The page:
Father Ron said...

" Can we have "full inclusion" of gay and lesbian persons without changing our teaching on marriage?"

Peter, I don't think even the most committed Gay Couples would want a change to the doctrine of Heterosexual Marriage. What might better suit the reality of today's situation would be a Form of Church Blessing (or Marriage) that would recognise the human good inherent in a faithful, monogamous, commitment of two persons to remain together for the rest of their lives - in accordance with the law of the land. Is that too much to ask?

I suspect, though, that the people who threaten to split from the Church should such relationships become acceptable to the Church; would not be open to such an arrangement that would ensure ACANZP's future cohesion. I feel the ball is in their court, with regard to the possibility of schism.

Bryden Black said...

Once more we’ve a fascinating revelation of what is truly at play here in these discussions/debates, when we pause a while over both Ron’s and Peter’s comments. And I mean notably when we pause to parse carefully the characteristic phrases and expressions of both sets of comments and the assumptions which are characteristically veiled when they are mostly used. For ease of reference of the sorts of things I mean and wish to have highlighted, finally see my earlier comments on an earlier thread:

Monday, January 30, 2017. The Doctrine of Marriage 2017: the C of E bishops have spoken! [Updated] February 1, 2017 at 5:39 PM

At risk of revealing my own bottom-line set of assumptions, gleaned over 30+ years, I’d venture this thought experiment, along the lines of CS Lewis’s Screwtape:

“Congratulations Wormwood! You and your associates have done a most commendable job these past few years in applying the most basic tool of Our Father Below. Your constant promotion of words and phrases taken from the language of the Enemy and yet spiced with just the right amount of our own Father’s key ‘language’ has ensured a most marvelous confusion. The battle of hearts and minds is almost won, in both society and even that most reprehensible body the Church. And if it were not for those pesky, primitive types who simply are unable to know better, we’d have won this particular battle for sure—having completely and utterly routed our Enemy’s most precious and idiosyncratic icon of His Image.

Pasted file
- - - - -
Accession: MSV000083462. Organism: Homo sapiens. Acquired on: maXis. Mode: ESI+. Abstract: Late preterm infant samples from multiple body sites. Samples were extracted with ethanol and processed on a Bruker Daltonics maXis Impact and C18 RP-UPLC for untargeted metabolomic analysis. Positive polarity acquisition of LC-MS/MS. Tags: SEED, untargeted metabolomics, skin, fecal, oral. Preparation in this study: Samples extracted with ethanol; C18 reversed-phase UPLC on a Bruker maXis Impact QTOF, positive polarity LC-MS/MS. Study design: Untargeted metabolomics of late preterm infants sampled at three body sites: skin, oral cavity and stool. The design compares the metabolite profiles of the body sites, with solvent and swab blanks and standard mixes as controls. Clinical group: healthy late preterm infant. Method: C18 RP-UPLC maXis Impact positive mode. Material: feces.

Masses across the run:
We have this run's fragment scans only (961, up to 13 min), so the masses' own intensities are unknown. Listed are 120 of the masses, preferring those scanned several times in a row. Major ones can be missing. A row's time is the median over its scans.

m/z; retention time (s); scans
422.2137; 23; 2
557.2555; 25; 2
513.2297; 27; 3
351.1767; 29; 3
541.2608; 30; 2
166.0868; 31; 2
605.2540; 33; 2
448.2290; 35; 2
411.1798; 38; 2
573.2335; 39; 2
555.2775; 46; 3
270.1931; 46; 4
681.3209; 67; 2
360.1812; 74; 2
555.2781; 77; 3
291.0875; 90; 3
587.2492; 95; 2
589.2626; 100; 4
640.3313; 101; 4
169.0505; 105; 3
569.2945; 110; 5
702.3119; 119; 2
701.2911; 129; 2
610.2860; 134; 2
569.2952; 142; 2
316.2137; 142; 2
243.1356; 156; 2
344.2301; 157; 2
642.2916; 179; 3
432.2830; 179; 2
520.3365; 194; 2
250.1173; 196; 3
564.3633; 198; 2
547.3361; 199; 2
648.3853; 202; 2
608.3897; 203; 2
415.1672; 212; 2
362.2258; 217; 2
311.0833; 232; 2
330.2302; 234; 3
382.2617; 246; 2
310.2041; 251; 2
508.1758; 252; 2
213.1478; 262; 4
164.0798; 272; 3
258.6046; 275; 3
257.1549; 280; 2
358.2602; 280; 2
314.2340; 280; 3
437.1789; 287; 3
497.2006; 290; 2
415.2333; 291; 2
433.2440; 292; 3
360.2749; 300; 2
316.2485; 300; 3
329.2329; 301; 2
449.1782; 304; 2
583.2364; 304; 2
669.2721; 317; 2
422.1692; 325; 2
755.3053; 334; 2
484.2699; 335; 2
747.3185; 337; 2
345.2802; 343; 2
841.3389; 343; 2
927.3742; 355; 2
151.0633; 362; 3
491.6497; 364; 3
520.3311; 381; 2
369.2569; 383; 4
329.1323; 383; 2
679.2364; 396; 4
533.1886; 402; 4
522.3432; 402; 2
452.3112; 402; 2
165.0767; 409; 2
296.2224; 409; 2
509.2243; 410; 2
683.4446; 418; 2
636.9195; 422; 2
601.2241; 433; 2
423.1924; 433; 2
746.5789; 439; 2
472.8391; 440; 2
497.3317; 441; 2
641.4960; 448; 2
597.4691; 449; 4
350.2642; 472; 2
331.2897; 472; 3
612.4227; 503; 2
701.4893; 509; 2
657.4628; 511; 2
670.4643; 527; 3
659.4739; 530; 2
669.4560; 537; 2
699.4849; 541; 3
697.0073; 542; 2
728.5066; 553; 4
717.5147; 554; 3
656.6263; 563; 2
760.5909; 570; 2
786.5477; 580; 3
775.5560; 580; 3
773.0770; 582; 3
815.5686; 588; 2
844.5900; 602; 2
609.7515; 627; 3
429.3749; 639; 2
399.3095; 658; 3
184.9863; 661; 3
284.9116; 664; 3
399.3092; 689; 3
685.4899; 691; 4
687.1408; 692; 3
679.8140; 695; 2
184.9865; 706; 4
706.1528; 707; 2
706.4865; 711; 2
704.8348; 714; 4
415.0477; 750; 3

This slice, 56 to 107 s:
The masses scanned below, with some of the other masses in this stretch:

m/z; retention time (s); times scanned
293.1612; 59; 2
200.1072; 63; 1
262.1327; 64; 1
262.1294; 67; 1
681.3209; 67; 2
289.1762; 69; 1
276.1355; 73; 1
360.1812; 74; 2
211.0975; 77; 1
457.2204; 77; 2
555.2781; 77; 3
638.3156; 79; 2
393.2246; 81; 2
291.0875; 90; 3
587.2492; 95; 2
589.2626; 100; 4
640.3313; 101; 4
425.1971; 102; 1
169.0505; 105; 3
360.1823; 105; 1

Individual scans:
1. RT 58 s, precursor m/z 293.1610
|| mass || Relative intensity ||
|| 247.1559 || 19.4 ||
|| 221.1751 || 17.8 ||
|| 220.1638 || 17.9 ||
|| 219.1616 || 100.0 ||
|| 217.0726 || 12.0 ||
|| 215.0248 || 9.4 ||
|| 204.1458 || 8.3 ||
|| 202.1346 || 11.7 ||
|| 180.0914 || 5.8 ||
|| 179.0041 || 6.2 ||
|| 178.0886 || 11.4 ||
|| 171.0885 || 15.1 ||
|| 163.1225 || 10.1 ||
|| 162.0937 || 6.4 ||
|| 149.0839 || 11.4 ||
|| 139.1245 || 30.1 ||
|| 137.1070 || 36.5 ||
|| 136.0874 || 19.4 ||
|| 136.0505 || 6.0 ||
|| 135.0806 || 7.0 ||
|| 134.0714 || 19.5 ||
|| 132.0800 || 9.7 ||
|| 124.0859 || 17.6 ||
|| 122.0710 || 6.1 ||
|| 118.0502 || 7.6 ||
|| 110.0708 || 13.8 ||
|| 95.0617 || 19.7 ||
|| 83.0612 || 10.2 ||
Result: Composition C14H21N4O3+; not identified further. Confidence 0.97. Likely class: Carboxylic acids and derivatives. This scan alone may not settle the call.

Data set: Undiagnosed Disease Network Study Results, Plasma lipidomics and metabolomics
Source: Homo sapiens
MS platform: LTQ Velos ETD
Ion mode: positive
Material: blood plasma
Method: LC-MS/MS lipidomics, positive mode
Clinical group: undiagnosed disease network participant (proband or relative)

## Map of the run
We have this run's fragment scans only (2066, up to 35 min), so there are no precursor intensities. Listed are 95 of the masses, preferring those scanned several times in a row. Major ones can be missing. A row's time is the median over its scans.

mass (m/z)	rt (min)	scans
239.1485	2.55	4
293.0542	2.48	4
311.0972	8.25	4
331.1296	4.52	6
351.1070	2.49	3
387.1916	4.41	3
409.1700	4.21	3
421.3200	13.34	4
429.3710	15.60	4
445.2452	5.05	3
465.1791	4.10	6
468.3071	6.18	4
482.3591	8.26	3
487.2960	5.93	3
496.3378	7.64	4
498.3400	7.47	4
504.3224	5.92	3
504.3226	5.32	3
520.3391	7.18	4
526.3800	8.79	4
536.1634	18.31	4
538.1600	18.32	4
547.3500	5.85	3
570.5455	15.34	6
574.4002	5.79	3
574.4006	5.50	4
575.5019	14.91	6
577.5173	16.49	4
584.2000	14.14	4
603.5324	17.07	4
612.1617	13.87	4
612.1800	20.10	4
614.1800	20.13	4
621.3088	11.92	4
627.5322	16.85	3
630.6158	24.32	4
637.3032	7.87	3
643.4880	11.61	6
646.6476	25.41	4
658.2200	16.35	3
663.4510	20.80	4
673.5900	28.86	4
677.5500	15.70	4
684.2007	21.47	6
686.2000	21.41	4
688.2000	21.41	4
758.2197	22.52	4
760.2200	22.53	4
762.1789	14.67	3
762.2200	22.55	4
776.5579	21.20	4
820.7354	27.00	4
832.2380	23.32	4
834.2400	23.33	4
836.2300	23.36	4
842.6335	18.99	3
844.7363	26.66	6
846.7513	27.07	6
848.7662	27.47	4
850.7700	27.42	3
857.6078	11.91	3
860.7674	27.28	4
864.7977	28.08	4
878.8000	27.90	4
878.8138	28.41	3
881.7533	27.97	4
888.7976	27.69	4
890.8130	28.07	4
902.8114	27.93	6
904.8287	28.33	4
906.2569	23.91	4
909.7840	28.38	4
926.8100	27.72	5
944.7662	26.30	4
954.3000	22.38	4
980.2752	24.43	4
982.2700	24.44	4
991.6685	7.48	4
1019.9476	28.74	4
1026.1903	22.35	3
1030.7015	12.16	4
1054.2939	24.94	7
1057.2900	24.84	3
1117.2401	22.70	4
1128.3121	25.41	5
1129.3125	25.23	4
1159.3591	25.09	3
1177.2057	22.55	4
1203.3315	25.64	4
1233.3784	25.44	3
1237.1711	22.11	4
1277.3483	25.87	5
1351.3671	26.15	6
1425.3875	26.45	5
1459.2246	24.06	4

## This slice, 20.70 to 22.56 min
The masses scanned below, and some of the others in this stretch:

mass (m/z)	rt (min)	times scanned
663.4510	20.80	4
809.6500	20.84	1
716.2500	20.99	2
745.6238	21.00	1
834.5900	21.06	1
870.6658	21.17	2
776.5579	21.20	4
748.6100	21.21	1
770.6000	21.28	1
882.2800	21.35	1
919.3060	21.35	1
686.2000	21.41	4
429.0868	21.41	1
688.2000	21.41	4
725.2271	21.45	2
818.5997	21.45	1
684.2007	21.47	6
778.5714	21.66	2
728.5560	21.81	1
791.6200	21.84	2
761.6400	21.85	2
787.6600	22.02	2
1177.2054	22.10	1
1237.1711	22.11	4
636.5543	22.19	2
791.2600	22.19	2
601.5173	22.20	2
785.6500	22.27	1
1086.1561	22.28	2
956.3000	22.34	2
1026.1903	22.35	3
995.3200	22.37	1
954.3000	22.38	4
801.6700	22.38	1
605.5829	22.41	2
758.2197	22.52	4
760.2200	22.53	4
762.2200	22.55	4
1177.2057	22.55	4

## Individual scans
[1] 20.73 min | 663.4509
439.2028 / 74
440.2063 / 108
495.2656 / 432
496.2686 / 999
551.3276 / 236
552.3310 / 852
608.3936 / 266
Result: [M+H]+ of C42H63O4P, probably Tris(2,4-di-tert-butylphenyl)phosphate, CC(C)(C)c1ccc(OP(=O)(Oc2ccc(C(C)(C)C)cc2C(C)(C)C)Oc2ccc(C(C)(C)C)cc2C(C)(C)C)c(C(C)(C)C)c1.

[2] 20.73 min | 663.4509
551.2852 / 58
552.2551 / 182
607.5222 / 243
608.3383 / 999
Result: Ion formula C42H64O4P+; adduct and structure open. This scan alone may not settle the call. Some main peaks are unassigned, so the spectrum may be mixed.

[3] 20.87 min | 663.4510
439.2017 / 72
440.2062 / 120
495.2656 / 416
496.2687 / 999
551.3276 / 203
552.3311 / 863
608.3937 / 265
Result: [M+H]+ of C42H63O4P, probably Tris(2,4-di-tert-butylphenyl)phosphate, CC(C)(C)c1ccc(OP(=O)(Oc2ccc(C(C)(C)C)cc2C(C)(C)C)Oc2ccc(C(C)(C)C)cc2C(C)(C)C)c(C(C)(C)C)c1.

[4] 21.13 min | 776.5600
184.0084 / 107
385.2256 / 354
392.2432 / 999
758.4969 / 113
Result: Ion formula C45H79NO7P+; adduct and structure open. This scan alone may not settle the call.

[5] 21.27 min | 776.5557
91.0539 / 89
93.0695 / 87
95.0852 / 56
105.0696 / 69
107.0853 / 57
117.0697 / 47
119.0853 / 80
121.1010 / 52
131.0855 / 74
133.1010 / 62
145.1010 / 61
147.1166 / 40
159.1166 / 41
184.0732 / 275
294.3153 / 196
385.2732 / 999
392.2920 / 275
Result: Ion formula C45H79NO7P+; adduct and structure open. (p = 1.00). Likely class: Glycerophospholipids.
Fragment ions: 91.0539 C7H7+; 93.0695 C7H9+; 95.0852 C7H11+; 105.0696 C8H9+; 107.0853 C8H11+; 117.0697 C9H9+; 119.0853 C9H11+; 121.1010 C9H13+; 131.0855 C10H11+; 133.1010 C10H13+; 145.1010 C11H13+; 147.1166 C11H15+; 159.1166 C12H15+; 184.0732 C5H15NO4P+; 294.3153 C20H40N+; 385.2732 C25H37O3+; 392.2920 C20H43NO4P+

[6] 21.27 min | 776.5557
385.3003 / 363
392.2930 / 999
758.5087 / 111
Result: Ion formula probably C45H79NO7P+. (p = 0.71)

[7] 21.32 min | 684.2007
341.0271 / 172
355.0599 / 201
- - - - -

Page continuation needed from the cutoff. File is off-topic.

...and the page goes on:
So; dear Wormwood. Thank you, but do not rest on your laurels. There are more seeds of confusion still to be sown. And above all else, avoid at all cost the Enemy’s friends being able to think and argue more clearly and reasonably about the very form of words they employ. That way lies defeat. It undoes quite quickly Our Father Below’s best of intentions to veil His version of Truth. More ‘lemon juice’, dear nephew, in their very thought processes, to curdle their vocabulary. I remain your affectionate uncle.”

BrianR said...

It is a very curious letter - rambling in the lazy style of the old-fashioned English university common room and rather mannered - evidently written by one (Selby, I suspect) but signed by fourteen retired liberal bishops who are already on record as wanting to introduce the novelty of same-sex marriage into the Christian Church. That they do not say so openly in this letter may simply be a tactical matter. But look at this passage:
“Our experience would lead us to doubt whether there was an expectation around that canons and doctrinal statements would be changed within any reasonable timescale, and that focus seems to have taken far more time than it would have done if the authentic voices of lesbian and gay people had been allowed to express the major focus of their hopes.”